Science Research Council v Nassé ; Leyland Cars Ltd v Vyas
|England & Wales
|THE MASTER OF THE ROLLS,LORD JUSTICE LAWTON,LORD JUSTICE BROWNE
|26 July 1978
|Judgment citation (vLex)
| EWCA Civ J0726-4
|26 July 1978
|Court of Appeal (Civil Division)
 EWCA Civ J0726-4
In The Supreme Court of Judicature
Court of Appeal
From: The Employment Appeal Tribunal
The Master of the Rolls (Lord Denning),
Lord Justice Lawton and
Lord Justice Browne.
MR. HARRY WOOLF and MR. D.J. BLUNT (instructed by The Treasury Solicitor, SW1) appeared for the Appellants (Respondents), Science Research Council.
MR. MICHAEL HOWARD (instructed by Messrs. Barlow Lyde & Gilbert, EC4) appeared for the Appellants (Respondents), Leyland Cars.
MR. FREDERIC REYNOLD (instructed by Law ford & Co., WC1) appeared on behalf of the Respondent (Applicant) Mrs. Nasse.
MR. FREDERIC REYNOLD (instructed by Messrs, Bindman & Partners, WC1) appeared on behalf of the Respondent (Applicant) Mr. Vyas.
MR. ANTHONY LESTER, Q.C. (instructed by Messrs. Bindman & Partners, W.C.I) appeared on behalf of The Equal Opportunities Commission and The Commission for Racial Equality.
Joan Marguerite Nass is a married woman, aged 45. She has been employed since 1971 by the Science Research Council at the Appleton Laboratory at Ditton Park, near Slough. She was graded as a clerical officer. She was a member of a trade union called the Civil and public Service Association (CPSA) and took an active part in its affairs. She was Chairman of the Appleton Laboratory sub-branch.
Early in 1977 she was keen to be promoted to the grade of Executive Officer. But she was dismayed to find that she was not one of those selected for interview. Two others were asked to go to the Interview Panel. They were a Mr. Roberts and a Richardson. Mrs Nasse was convinced that she was better qualified for promotion than those two: and that she was being discriminated against because of her trade union activities. So she wrote this letter on 7 February 1977 to the Director of the Appleton Laboratory:
"I have looked at the selection procedure at Appleton and considered, as impartially as one is able to under the circumstances, the merits of the two selected candidates. They are both able officers, but I find that I have more experience and have covered a wider range of work and responsibilities. On many occasions my supervisors have made very favourable comments on my work and ability.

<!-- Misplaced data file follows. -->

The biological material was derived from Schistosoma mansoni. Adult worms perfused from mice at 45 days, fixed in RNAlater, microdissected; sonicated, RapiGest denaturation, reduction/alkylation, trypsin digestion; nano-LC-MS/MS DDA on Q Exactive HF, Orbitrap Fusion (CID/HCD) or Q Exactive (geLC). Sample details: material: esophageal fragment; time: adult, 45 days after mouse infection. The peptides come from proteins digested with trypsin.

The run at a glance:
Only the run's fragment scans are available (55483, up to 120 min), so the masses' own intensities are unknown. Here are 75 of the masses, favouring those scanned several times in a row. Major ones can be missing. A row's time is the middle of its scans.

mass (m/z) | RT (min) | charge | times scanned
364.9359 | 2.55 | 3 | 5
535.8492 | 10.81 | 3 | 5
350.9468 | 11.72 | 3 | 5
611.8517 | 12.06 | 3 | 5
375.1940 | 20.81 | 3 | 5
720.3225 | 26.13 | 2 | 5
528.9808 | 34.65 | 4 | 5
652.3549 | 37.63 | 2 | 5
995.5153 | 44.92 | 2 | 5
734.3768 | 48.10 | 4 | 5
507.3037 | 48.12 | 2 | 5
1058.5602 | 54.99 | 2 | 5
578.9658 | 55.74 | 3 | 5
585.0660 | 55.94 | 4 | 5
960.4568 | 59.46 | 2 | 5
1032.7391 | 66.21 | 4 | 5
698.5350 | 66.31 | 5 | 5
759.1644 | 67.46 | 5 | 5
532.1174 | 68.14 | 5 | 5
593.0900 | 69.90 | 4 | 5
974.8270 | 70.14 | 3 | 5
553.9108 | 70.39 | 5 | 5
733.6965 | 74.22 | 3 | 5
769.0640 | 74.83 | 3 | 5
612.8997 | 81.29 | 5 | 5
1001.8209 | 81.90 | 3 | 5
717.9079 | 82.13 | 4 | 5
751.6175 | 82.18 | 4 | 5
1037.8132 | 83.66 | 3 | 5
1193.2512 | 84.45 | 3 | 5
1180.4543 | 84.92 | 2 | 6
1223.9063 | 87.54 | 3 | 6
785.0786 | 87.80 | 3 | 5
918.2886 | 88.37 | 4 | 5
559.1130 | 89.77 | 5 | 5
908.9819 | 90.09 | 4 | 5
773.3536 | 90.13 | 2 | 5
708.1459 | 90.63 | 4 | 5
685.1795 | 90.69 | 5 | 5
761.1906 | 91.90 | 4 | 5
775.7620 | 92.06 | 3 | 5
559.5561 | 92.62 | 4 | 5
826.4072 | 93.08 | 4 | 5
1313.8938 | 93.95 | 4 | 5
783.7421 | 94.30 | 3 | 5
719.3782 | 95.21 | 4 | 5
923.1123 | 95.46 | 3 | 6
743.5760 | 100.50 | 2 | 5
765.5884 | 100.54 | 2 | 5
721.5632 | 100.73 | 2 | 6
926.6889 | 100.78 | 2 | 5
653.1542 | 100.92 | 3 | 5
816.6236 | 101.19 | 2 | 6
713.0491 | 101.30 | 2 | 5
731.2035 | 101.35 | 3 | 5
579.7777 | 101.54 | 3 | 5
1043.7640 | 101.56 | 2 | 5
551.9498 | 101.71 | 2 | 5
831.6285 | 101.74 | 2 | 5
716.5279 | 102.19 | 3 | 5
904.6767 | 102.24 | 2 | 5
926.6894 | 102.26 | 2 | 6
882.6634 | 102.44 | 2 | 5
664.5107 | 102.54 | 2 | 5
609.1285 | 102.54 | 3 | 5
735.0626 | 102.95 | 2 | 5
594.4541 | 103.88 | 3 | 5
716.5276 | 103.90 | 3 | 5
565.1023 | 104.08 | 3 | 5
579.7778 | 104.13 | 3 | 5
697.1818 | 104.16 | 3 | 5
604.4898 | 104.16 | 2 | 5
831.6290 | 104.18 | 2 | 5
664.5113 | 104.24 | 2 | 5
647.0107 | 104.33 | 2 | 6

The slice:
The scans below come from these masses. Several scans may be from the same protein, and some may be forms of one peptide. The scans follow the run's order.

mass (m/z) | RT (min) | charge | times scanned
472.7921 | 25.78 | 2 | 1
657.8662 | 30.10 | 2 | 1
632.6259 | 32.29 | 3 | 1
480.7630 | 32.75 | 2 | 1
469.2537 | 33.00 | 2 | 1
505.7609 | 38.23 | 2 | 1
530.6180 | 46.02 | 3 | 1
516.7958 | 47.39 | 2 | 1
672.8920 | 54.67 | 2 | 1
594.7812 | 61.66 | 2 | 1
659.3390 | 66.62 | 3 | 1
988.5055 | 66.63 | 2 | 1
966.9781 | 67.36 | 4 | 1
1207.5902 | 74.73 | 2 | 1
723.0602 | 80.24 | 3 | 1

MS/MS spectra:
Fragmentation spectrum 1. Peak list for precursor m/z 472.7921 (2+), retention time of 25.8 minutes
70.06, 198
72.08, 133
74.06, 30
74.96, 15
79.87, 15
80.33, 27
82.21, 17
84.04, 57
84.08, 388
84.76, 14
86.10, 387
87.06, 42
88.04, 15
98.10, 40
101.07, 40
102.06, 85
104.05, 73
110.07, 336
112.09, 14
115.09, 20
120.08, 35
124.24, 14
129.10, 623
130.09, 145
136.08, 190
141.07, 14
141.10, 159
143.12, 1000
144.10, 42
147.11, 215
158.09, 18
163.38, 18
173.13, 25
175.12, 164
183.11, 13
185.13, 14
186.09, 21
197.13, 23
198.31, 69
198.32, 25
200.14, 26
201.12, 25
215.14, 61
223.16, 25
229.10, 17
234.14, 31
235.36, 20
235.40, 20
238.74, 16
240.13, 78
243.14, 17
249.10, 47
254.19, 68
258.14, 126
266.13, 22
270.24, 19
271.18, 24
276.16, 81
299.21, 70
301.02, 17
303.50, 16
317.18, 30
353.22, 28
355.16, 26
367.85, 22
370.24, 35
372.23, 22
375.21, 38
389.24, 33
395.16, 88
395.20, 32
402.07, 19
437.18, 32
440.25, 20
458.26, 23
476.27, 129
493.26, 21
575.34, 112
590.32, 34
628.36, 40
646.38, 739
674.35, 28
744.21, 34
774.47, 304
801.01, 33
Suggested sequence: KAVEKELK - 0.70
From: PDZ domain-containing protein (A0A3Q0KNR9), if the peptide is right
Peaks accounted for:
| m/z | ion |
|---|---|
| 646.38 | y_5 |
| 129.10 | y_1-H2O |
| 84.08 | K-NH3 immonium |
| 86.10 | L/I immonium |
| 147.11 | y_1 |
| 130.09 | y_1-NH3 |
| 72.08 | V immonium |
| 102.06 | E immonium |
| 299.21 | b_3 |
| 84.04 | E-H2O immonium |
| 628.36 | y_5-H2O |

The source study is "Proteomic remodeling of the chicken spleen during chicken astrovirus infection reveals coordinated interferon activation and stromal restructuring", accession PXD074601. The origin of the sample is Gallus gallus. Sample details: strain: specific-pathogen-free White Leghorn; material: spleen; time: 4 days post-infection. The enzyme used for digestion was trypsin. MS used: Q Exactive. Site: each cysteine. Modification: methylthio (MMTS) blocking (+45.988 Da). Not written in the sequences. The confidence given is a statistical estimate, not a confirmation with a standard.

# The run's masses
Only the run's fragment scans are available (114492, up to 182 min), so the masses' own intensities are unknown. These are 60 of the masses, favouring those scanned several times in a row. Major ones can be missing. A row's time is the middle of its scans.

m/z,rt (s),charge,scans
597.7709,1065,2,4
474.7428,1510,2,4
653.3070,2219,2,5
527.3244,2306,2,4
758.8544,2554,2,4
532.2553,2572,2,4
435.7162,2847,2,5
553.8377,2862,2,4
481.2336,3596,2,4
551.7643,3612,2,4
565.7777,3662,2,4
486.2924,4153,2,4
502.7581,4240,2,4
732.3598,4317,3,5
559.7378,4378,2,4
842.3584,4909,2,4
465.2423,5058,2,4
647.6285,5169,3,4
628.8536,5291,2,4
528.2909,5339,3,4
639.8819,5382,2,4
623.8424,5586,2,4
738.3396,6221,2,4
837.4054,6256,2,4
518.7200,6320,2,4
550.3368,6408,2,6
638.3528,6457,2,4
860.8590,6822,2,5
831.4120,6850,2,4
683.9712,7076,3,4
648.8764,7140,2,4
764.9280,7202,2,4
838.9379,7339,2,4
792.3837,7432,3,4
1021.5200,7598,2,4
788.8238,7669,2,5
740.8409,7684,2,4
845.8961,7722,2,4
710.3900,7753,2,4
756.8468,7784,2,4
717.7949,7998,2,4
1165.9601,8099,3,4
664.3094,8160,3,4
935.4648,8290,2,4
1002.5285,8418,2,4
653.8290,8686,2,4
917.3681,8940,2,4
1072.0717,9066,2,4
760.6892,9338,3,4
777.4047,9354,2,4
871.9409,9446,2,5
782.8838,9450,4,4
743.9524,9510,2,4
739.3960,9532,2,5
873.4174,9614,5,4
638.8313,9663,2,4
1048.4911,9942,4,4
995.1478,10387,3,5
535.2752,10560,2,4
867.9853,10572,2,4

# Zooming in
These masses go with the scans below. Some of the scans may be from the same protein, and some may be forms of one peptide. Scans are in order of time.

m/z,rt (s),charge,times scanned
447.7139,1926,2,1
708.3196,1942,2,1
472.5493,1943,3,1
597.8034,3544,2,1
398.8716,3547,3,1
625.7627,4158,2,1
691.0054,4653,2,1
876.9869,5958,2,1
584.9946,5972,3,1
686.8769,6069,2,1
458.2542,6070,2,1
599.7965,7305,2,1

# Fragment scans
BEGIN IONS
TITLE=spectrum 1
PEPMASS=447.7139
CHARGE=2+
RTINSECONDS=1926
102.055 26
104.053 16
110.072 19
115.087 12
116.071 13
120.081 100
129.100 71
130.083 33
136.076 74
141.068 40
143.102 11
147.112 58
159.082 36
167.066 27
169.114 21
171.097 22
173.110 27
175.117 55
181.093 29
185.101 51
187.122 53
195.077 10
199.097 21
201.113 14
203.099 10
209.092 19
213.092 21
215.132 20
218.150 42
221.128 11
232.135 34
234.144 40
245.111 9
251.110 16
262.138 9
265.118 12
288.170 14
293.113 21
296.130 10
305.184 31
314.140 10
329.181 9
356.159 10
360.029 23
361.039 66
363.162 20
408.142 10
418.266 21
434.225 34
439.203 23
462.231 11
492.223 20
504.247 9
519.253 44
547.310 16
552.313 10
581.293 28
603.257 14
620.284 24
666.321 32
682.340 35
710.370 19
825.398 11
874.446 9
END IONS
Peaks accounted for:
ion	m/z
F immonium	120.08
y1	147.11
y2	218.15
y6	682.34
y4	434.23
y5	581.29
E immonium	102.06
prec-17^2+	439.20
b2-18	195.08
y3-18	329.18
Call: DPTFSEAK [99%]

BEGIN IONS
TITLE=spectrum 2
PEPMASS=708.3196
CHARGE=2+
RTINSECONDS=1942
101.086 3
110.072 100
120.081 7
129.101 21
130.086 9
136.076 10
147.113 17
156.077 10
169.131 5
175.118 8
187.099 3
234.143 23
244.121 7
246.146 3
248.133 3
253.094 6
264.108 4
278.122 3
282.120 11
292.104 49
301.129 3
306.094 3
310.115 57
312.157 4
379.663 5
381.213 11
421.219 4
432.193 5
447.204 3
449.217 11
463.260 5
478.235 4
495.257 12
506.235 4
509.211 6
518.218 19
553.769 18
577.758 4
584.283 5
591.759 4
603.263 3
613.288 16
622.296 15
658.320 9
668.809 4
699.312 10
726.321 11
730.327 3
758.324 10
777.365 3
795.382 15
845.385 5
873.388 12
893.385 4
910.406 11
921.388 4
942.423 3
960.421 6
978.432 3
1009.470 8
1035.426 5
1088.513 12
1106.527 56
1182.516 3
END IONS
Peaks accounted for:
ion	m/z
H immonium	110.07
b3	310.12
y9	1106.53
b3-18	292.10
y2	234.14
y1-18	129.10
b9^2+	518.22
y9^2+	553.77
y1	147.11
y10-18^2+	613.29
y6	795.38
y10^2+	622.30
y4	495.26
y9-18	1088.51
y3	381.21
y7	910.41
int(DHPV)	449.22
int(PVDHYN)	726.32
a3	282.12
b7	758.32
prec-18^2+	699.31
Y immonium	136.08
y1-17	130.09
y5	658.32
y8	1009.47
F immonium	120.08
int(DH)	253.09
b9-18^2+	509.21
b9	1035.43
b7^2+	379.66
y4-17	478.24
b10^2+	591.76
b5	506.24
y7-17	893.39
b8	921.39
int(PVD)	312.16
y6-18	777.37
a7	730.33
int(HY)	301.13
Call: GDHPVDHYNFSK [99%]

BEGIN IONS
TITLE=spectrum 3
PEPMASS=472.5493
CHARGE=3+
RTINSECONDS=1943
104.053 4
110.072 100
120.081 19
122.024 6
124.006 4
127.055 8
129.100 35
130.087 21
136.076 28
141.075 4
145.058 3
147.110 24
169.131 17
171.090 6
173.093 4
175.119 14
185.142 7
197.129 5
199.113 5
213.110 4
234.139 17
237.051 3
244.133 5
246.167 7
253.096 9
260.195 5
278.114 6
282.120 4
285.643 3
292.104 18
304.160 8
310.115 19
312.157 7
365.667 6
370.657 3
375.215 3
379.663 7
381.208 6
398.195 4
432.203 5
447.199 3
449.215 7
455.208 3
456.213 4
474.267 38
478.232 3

"I feel convinced therefore that my exclusion is attributable solely to my union activities on behalf of members of the CFSA, and propose to take the matter to the Industrial Tribunal".
On the same day the Director replied:
"Whilst your performance during the period under review as a Clerical Officer has been very good, you were not considered to have the potential for the Executive Officer grade and you were therefore not recommended for promotion. Tour CPSA activities did not influence this decision".
The Director suggested that she should appeal by an internal procedure, but she did not take advantage of it. Instead she determined to complain to the Industrial Tribunal. Meanwhile, before she lodged her complaint, she had heard it said by someone that, as married women were not mobile, they would not normally be considered to have potential for promotion.
So on 8 May 1977 she applied to the tribunal on the grounds:
"(a) Discrimination against me for earring out trade union activities.
(b)Discrimination against me because I am a married person".
On 9 June 1977 the Treasury Solicitor, on behalf of the Council, resisted her claim on the ground -
"It is denied that there was any discrimination against the applicant".
Mrs. Nasse then made application to the Tribunal for discovery of documents.
The Science Research Council were quite willing to produce, and did produce, a great number of documents. To understand them it is necessary for me to describe the way in which staff are selected for promotion.
Every year there is an annual confidential report on every person employed. It is made by his or her immediate superior. It is countersigned by the next senior, with his remarks, and then the one senior to him. It is very detailed with an assessment of his or her performance during the year and suitability for promotion.
All these confidential reports are studied by a local review board. This board goes through them, makes an analysis of them in writing and makes comments in writing on each one. They do not interview anybody but deliberate upon them and then put forward the names of those whom they recommend for promotion. Their recommendations go forward to a Central Review Board in London: and that Board decides which Clerical Officers shall be called for interview.
In the present case the persons called for interview were a Mr. Roberts and a Miss Richardson.
Mr. Roberts was an active member of the Committee of the Union (the CPSA). He was secretary of the local staff side. Miss Richardson was also a member of the CPSA.